I travelled top notch from Paris to London on Eurostar but then switched to no-frills Megabus for the ultimate leg of a return journey to Newcastle on Tyne. What’s it like going from unadulterated luxury to cheap-as-chips?
Actually, not that bad. If I could afford it, naturally, I’d plump for the posh option every time, but it surely’s not each day that I get invited on an all-expenses-paid VIP trip from London to Paris. (I used to be gifted money-can’t-buy side-of-the-stage access to the Rock en Seine music festival courtesy of the Marriott Bonvoy loyalty programme – see fact box below.)
Because it was my paltry bank balance taking the hit for the hop home, it was a no brainer to book Megabus.
Carlton Reid journeyed on a Eurostar from Paris to London – and had a seat within the train’s swanky Business Premier section
The ticket price for Carlton’s journey in Business Premier (above) was £276
Fast-track: Carlton was in a position to whizz past the queue at Gare du Nord
Free fruit smoothies within the Eurostar Business Premier lounge at Gare du Nord
The 212-mile train journey from Paris to London in a Eurostar Business Premier seat with fast access past the station ticket queue cost my benefactor a whopping £276, while the 286-mile coach journey to Newcastle was a comparative snip at just £17.
While Eurostar deposited me in London greater than an hour and a half late, the Megabus into Newcastle was just five minutes behind schedule. Given the vagaries of road travel, that was a minor miracle.
The view of the tracks at Gare du Nord from the Business Premier lounge
Booze for breakfast? There for the asking from a Eurostar Business Premier seat (left). The food in the highest Eurostar carriages is overseen by superchef Raymond Blanc
I slept for as much of the trip as possible, but even for anyone with diddy legs, the seats were cramped and only really cozy for the primary ten minutes. Snoozing, I squirmed periodically, trying and failing over the seven hours of the journey to seek out a remotely comfortable position. Numb bum syndrome is par for the course, I assume.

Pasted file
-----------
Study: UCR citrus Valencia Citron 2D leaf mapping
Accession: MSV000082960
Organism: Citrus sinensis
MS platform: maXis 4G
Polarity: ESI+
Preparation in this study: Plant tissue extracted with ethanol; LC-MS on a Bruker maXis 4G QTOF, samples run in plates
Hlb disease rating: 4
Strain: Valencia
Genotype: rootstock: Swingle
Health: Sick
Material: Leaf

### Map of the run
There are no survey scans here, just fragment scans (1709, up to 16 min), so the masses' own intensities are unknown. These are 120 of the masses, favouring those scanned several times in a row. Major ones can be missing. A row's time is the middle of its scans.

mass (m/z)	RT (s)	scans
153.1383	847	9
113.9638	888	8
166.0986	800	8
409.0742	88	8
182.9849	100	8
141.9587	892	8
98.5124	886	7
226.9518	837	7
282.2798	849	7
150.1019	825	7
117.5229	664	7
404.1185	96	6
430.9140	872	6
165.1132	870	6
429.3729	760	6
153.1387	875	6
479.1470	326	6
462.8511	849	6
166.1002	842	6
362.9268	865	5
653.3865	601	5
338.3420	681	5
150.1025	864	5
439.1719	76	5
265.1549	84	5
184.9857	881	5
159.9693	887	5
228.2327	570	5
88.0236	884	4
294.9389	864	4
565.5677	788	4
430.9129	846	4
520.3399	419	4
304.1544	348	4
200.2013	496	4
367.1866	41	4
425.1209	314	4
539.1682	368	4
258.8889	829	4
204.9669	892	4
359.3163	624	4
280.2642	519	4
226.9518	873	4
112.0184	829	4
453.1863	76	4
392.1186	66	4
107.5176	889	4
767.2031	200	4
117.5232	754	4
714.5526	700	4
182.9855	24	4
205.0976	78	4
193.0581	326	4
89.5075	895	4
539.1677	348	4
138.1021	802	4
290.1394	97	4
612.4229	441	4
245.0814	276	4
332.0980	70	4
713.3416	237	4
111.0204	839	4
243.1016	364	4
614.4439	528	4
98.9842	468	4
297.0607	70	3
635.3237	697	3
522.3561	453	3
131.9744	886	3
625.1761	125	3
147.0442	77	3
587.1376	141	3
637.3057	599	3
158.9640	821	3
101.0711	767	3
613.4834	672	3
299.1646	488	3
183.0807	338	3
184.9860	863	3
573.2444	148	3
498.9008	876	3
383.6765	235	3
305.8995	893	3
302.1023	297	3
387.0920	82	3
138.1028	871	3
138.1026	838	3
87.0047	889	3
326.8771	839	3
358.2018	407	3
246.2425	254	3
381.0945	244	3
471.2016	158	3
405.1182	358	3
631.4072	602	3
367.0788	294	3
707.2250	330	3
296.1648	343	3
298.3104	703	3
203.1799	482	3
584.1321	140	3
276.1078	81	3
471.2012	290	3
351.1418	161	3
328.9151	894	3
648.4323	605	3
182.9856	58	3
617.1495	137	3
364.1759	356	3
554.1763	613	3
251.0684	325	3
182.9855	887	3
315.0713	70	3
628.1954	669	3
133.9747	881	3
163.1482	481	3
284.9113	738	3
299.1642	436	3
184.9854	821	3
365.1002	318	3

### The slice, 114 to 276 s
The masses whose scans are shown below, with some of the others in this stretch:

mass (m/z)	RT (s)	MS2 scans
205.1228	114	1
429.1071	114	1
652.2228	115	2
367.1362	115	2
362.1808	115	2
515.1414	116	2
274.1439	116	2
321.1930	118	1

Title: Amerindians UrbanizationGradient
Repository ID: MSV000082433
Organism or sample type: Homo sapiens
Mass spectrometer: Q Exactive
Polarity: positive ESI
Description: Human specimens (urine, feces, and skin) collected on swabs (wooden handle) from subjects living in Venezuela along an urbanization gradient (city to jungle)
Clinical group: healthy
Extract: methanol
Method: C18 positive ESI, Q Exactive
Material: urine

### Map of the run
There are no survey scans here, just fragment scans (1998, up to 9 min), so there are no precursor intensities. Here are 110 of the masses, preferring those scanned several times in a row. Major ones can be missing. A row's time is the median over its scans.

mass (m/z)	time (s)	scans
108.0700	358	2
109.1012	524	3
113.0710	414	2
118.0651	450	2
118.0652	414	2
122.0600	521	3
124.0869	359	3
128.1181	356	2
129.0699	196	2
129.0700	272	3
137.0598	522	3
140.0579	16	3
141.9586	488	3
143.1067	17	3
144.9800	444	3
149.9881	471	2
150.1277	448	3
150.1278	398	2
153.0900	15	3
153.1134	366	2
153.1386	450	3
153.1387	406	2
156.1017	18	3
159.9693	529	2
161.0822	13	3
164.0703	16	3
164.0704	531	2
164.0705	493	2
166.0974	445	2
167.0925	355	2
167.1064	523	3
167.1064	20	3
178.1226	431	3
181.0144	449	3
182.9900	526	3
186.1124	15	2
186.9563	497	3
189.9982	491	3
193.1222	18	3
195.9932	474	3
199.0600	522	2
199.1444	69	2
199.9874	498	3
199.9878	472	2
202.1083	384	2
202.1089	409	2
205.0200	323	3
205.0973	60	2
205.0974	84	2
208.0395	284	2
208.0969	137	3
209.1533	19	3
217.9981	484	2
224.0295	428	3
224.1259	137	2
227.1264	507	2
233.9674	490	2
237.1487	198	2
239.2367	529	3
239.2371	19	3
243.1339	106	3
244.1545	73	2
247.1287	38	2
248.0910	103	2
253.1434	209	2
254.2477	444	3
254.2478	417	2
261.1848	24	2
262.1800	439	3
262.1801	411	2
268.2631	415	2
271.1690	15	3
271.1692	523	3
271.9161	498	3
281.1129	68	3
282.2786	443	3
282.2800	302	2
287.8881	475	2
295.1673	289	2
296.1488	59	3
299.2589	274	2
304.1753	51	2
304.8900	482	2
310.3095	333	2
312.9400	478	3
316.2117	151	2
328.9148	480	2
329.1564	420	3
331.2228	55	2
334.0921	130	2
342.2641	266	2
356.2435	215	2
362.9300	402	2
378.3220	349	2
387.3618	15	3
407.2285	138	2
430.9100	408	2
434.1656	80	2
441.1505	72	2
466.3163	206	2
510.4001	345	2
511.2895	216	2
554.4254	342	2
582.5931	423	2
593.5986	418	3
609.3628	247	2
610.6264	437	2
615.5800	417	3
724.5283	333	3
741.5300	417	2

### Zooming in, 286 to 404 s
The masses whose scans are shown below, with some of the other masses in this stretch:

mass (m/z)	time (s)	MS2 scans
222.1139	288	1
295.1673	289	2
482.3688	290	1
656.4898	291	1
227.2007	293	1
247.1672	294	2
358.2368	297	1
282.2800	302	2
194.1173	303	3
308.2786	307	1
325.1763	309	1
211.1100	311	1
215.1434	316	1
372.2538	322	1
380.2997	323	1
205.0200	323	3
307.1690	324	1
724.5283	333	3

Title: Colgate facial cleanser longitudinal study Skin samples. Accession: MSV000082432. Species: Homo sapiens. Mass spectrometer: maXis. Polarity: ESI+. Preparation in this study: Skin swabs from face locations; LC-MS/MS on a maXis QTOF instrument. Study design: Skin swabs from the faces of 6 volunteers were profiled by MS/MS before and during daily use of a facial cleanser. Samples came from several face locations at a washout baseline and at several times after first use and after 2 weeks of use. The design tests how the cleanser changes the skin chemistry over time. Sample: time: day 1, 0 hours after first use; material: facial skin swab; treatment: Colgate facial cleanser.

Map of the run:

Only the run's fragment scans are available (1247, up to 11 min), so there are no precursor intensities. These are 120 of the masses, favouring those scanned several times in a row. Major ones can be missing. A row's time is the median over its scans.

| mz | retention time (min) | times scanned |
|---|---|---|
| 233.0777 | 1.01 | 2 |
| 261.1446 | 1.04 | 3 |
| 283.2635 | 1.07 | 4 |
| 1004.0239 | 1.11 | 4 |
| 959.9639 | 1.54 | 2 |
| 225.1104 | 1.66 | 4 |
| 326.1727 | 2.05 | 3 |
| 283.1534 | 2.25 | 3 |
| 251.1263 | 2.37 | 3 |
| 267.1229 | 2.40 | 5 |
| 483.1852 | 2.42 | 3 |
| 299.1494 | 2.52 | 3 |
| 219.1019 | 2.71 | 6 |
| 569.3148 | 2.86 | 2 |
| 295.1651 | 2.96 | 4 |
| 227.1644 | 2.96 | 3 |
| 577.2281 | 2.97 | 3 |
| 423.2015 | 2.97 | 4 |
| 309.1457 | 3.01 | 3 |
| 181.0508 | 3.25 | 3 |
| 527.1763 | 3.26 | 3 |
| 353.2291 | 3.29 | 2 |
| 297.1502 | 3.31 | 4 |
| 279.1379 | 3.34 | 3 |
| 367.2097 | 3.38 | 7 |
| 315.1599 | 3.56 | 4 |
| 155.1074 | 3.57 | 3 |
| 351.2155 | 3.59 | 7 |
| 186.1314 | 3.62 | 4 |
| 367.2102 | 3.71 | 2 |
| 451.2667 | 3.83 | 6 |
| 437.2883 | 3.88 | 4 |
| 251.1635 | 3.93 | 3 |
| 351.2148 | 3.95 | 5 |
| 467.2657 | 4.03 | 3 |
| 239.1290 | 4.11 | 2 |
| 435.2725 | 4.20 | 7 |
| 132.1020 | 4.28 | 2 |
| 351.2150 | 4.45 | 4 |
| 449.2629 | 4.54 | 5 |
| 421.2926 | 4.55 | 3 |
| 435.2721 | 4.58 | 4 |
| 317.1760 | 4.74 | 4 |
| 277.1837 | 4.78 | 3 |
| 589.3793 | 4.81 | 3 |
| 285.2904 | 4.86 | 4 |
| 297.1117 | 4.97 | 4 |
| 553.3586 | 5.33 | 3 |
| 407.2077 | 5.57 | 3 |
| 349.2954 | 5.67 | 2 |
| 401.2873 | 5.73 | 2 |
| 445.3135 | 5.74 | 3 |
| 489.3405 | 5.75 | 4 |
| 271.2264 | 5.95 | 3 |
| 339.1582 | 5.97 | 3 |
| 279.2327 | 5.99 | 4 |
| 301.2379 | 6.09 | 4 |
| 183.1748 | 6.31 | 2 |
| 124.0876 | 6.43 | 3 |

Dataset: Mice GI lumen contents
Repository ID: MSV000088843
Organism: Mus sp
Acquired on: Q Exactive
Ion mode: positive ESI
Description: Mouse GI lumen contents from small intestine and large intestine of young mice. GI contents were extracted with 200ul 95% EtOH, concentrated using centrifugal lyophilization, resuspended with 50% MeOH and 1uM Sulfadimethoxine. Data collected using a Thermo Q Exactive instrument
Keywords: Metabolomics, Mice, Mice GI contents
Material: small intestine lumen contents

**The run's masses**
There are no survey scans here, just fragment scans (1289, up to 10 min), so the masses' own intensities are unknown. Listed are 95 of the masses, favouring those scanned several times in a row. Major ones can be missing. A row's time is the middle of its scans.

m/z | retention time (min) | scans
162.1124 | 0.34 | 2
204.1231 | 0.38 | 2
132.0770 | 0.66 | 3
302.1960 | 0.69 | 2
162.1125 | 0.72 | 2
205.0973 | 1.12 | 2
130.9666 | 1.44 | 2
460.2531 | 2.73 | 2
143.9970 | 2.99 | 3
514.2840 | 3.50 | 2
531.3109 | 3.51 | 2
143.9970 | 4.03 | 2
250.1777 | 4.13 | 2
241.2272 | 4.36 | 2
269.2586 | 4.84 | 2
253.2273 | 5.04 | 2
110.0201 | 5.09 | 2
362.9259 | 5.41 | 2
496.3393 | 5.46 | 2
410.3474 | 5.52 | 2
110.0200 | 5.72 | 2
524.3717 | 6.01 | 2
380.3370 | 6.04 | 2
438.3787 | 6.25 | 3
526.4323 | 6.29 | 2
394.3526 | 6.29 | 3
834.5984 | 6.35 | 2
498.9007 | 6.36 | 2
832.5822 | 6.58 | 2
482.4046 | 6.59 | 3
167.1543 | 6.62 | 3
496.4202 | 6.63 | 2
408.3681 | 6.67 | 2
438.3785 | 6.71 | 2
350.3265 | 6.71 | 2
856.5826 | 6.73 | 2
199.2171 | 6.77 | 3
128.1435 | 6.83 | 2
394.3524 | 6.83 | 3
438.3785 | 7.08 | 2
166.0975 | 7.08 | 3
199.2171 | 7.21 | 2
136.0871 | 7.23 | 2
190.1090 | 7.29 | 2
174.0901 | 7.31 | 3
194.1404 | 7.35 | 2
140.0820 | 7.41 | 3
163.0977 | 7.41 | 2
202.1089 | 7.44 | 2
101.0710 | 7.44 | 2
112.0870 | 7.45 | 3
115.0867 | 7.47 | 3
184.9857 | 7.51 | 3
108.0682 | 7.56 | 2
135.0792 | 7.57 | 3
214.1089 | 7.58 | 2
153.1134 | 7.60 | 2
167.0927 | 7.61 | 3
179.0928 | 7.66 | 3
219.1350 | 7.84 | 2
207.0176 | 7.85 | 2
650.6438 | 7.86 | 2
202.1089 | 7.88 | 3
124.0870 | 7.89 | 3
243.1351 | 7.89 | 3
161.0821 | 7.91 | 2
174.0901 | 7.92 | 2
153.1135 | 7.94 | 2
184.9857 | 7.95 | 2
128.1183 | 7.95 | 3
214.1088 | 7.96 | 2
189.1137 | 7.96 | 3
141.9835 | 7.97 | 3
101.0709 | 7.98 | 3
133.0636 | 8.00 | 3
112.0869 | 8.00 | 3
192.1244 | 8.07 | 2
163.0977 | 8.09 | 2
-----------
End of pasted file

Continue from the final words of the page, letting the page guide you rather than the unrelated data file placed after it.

Most individuals got off the coach in Leeds, including the wide person sitting next to me, and that gave me an additional wedge of wriggle room, but you do not travel on Megabus for the comfort.
The Megabus journey to Newcastle cost just 16 pence per mile, while the lavishly catered and bottom-friendly journey from Paris to London was five times dearer at 79 pence per mile.
Carlton’s 286-mile coach journey to Newcastle cost just £17 (stock image)
‘The Megabus journey to Newcastle cost just 16 pence per mile, while the lavishly catered and bottom-friendly journey from Paris to London was five times dearer at 79 pence per mile,’ reveals Carlton (stock image)
The Megabus nudged 70mph on the motorway; the Eurostar cruised at greater than double that and travelled at 186mph for long stretches. Throughout a lot of the journey the Megabus bucked like a jet hitting turbulence, while there was no spilling of the free drinks on the greater than twice-as-fast Eurostar.
Needing a pee, I could only marvel on the teeny-tininess of the half-a-cupboard that housed the on-board lavatory on the Megabus. I’m compact and bijou and even I only just managed to squeeze through the gap. How I used to be in a position to close the door behind me remains to be a wonder.
Alternatively, you might throw a socially distanced party in the massive loo on the Eurostar – a commodious party that would not feel like a dice with death. The Megabus micro-space loo proved to be terrifying to make use of at motorway speeds so once out, I used to be thankful to be back in my seat and within the seatbelt’s tight embrace.